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Preventing Sexual Abuse in Youth Sports: Background Checks A Good First Step

Every Parent's Nightmare

One of every three girls and one of every six boys will be victims of sexual abuse by the time they are 18. One of the places that children are vulnerable is in youth sports.

It is every parent's nightmare that their child might be a victim of a sexual predator while participating in youth sports. Unfortunately sexual abuse of young players has occurred in youth sports leagues of all kinds, as well as with individual coaches in individual youth sports.

Background Checks: A Powerful Tool

Many sports leagues now require that all adults involved in youth sports pass a background check. Performing background checks on all volunteers is a powerful tool for protecting each player in your league. While there are many different organizations, each sport league will determine the cost and depth of the background check that is best for their situation. This safety measure is so important it needs to be required in all youth sports leagues. Background checks are effective to the extent that most sexual predators are not willing to have their background checked. Administrators hope that adults who should be around kids will not apply and thus they will be able to weed out potentially harmful people.

As a parent it is appropriate to ask the administrators of your sports league if they have done background checks on all adults involved in their league. If the answer is yes, then you know the foundation for safety has been established and the league understands the importance of the issue.

If the answer is no, then help the administration to seek opportunities for providing this important service to your league. There are many services providing background check services on the Internet, some specializing in screening of sports volunteers. Look for a service which is a member of the National Association of Professional Background Screeners. For a helpful site with links to background check services, click here

Good First Step

But background checks do not solve the entire problem. It is a good first step. Unfortunately, most background checks do not show information about a person who has moved from state to state. For example, the information that is collected by the statewide soccer organization of which I was a member (South Texas Youth Soccer) only got its information from a Texas database. If the person had a problem in Massachusetts it probably would not show up in Texas.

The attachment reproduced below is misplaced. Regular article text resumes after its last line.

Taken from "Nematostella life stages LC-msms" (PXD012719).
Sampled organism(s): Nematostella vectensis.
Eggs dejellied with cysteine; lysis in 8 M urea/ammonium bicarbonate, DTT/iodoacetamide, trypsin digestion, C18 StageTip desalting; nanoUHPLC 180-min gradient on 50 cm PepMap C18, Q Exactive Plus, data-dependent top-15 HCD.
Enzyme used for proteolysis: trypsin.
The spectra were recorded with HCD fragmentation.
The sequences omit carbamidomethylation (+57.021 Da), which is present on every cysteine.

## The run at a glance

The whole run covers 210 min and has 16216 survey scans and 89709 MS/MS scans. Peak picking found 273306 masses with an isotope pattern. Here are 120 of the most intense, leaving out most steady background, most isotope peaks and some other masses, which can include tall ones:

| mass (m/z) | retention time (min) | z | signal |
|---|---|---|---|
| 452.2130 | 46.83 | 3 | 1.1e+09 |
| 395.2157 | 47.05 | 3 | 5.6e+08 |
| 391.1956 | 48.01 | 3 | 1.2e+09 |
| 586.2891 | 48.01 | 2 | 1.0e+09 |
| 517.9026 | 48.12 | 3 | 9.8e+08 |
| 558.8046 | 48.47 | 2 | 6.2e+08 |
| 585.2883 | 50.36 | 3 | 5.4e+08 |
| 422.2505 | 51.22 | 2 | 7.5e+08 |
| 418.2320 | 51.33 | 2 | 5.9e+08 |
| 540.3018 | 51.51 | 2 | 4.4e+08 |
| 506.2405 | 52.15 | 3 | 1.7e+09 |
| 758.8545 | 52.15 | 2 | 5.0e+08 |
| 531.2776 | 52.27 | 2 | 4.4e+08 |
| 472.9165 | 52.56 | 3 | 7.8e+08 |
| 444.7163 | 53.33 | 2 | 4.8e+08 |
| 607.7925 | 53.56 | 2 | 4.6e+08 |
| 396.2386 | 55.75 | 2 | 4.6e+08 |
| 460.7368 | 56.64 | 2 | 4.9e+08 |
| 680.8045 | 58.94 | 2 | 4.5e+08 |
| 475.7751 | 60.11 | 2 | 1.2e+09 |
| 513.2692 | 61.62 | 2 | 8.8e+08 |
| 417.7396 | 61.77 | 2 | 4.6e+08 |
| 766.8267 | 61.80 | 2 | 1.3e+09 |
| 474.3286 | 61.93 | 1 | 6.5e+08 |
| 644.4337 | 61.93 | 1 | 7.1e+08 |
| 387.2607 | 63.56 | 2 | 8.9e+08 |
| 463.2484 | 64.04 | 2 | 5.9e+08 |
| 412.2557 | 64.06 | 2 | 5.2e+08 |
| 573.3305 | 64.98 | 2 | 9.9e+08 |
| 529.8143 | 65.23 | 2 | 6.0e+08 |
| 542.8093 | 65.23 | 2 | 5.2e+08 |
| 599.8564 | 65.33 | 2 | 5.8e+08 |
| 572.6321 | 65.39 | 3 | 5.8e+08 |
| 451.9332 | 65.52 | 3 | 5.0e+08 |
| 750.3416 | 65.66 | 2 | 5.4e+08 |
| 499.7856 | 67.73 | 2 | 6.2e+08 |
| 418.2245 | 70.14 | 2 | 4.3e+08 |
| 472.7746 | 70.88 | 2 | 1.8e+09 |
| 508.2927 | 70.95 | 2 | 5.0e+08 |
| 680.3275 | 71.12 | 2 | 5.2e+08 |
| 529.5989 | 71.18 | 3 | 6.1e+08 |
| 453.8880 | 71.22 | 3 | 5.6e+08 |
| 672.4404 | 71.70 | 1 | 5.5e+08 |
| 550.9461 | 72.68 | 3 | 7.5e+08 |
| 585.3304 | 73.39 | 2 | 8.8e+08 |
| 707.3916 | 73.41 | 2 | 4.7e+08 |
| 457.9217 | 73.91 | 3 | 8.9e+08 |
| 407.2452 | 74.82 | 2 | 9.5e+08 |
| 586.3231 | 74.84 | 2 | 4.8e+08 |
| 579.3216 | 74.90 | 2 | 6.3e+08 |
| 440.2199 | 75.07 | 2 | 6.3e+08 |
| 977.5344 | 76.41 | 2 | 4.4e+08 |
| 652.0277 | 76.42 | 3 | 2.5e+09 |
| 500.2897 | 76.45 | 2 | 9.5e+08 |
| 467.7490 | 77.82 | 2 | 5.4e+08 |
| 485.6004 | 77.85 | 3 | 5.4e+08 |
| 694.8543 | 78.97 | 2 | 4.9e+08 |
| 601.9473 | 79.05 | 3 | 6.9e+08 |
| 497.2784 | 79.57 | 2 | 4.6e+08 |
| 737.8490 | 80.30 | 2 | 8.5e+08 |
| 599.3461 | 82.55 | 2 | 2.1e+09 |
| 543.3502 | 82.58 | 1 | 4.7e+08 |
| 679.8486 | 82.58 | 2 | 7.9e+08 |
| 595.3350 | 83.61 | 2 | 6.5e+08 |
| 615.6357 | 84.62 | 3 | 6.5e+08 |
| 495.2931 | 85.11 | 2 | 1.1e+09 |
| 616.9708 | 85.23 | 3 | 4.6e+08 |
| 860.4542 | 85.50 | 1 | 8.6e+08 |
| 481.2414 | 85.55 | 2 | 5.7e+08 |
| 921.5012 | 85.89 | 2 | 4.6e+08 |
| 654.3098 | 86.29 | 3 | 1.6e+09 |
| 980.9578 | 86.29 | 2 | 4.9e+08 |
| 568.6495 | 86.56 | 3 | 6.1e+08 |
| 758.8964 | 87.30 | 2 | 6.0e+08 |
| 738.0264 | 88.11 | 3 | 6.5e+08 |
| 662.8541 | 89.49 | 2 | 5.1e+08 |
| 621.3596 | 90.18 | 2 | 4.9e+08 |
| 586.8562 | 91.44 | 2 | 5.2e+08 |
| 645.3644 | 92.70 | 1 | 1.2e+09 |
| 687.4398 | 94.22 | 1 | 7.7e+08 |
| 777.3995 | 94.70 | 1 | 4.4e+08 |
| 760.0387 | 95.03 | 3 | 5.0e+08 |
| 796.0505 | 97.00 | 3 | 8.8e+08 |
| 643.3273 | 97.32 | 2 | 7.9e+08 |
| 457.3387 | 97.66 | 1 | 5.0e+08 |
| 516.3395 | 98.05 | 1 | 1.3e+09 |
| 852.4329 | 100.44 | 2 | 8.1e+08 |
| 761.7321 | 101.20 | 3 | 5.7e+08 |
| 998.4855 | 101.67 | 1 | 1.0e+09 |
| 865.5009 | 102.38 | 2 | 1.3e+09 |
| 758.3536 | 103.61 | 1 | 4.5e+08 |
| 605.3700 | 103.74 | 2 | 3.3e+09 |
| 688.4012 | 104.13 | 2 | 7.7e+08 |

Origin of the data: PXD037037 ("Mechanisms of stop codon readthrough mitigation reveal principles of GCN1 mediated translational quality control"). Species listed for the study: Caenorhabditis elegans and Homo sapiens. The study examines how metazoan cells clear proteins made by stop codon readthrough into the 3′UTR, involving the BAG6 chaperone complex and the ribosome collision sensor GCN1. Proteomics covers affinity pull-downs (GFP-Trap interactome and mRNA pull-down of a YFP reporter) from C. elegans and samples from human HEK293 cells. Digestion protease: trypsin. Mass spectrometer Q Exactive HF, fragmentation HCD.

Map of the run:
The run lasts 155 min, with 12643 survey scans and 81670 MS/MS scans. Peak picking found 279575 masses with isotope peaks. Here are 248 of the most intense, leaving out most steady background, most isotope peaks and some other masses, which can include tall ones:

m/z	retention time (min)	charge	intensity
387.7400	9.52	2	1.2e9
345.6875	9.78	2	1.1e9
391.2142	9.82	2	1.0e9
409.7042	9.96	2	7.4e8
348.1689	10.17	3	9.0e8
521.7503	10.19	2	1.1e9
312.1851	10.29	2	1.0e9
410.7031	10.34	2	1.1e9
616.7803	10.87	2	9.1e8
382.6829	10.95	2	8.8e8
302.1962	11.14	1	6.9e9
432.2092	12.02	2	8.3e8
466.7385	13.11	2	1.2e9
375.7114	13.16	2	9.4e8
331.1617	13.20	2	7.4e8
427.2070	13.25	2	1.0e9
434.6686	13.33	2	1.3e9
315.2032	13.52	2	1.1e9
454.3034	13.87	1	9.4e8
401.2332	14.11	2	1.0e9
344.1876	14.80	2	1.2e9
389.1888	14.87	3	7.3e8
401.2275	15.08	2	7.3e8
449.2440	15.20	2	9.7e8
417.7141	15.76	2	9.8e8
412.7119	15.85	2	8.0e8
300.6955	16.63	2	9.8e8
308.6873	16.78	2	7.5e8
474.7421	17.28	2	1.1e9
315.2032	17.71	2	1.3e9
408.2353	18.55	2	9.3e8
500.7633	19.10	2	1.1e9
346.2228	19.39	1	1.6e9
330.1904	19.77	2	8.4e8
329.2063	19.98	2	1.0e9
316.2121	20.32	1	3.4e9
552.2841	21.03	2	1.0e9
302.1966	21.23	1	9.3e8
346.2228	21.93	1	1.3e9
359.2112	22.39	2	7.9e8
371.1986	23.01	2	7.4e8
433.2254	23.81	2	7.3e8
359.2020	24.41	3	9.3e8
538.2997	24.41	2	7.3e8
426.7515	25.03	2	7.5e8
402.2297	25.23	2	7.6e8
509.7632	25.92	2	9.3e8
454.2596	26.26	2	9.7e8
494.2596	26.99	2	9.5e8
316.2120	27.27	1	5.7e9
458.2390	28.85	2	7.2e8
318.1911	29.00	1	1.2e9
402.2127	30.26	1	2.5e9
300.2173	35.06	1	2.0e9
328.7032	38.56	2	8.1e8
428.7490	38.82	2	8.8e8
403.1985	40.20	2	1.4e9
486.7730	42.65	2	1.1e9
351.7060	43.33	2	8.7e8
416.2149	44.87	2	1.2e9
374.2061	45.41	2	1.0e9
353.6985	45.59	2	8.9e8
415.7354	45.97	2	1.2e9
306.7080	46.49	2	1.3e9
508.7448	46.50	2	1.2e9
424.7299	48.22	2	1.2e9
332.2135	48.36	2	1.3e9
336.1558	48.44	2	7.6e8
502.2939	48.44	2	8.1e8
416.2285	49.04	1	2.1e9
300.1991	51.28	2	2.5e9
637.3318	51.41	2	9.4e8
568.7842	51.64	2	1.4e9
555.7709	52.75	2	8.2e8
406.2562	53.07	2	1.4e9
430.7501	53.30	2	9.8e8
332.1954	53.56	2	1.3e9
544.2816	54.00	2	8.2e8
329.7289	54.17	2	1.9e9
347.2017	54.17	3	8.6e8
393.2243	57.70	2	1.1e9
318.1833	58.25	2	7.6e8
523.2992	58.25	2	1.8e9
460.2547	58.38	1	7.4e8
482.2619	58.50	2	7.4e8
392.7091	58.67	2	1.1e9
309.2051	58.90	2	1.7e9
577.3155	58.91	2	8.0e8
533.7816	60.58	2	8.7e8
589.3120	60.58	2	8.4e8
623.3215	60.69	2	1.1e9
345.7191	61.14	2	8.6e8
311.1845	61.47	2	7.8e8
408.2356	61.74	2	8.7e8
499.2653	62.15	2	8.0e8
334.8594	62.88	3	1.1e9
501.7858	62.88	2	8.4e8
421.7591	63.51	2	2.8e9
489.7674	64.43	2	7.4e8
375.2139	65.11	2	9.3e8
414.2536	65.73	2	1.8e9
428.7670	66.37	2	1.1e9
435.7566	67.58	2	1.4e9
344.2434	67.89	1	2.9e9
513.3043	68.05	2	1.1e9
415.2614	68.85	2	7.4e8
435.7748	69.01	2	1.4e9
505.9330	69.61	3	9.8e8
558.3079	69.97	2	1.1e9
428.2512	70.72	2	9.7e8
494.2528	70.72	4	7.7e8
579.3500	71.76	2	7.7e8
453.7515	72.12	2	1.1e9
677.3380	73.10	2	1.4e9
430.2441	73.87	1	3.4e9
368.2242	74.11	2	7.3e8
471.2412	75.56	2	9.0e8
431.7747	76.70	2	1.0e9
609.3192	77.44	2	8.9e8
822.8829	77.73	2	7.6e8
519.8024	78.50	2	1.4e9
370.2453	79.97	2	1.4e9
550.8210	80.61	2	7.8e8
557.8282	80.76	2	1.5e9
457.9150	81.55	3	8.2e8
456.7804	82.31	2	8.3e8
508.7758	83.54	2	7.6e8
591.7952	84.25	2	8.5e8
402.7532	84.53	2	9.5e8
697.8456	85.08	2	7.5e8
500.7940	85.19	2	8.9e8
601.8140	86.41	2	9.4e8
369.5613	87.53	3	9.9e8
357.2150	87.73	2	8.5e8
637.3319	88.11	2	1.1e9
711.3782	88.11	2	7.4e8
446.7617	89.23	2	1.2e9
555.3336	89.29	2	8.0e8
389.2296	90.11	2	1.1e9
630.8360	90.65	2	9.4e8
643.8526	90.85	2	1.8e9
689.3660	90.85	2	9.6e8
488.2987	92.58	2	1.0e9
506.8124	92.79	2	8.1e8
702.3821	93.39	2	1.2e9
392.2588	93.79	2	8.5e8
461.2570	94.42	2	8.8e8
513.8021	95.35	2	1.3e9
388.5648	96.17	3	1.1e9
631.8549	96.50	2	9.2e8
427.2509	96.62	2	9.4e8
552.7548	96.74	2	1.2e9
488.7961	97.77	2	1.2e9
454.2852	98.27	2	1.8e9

Coach And Player: Never Alone

There a variety of steps a parent can take to protect their child from sexual predators. By far the most important step is to make sure your child is never alone with the coach by instituting a two-adult rule. Such a rule is good because it:

  • Protects the child: A child is vulnerable to sexual abuse by a coach because he or she inherently trusts the coach and may be unable and unwilling to accept an abuse of that trust. If the coach is never alone with a child, the child is protected from being a victim of sexual molestation; and
  • Protects the coach: Prohibiting a coach and player from being alone also protects the coach from accusation or innuendo that something could have gone wrong. A coach's career can be destroyed if the accusation of inappropriate behavior is made because the coach has no way of defending himself if he was alone with a child. This is a simple but powerful protection for all people involved. If an opportunity for inappropriate behavior never exists then inappropriate behavior cannot be alleged. Neither is inappropriate behavior likely.

Teaching safe versus unsafe touching

Parents should also be proactive in establishing a safe environment for their kids as well making sure adults act appropriately. Children should be taught how to determine what is safe touch and what is bad touch. In youth sports, touching does occur. But it is imperative that the child feels comfortable with the type of touch that is appropriate in sports and can determine if a coach or player has stepped over that line into inappropriate touching.

Youth sports organizations or parents are often uncomfortable providing safe training for kids. They do not want to feel like they are meddling with the raising of children. An excellent way is to use materials that are already in existence and have been tested for effectiveness. This means the parents or youth sports organization does not have to start from scratch to provide this level of training.

A good place to turn is the Sexual Assault Center of Nashville, Tennessee. The Center, which I helped found in 1978, has developed resources and programs that are effective in school settings as well as recreational youth sports settings. It's "Safe @ Last" personal safety curriculum is taught in elementary schools in 11 counties in Tennessee, serving more than 124,000 students in 2008-2009 school years, and in 2007 it started a program for middle and high school students called "Be. Promoting Healthy Relationships" , which reached more than 9,000 students in the 2008-2009 school years.

Make sure as parents that you have done your part to create a healthy and safe environment for your child and every child in your youth sports organization.


Most recently revised April 5, 2014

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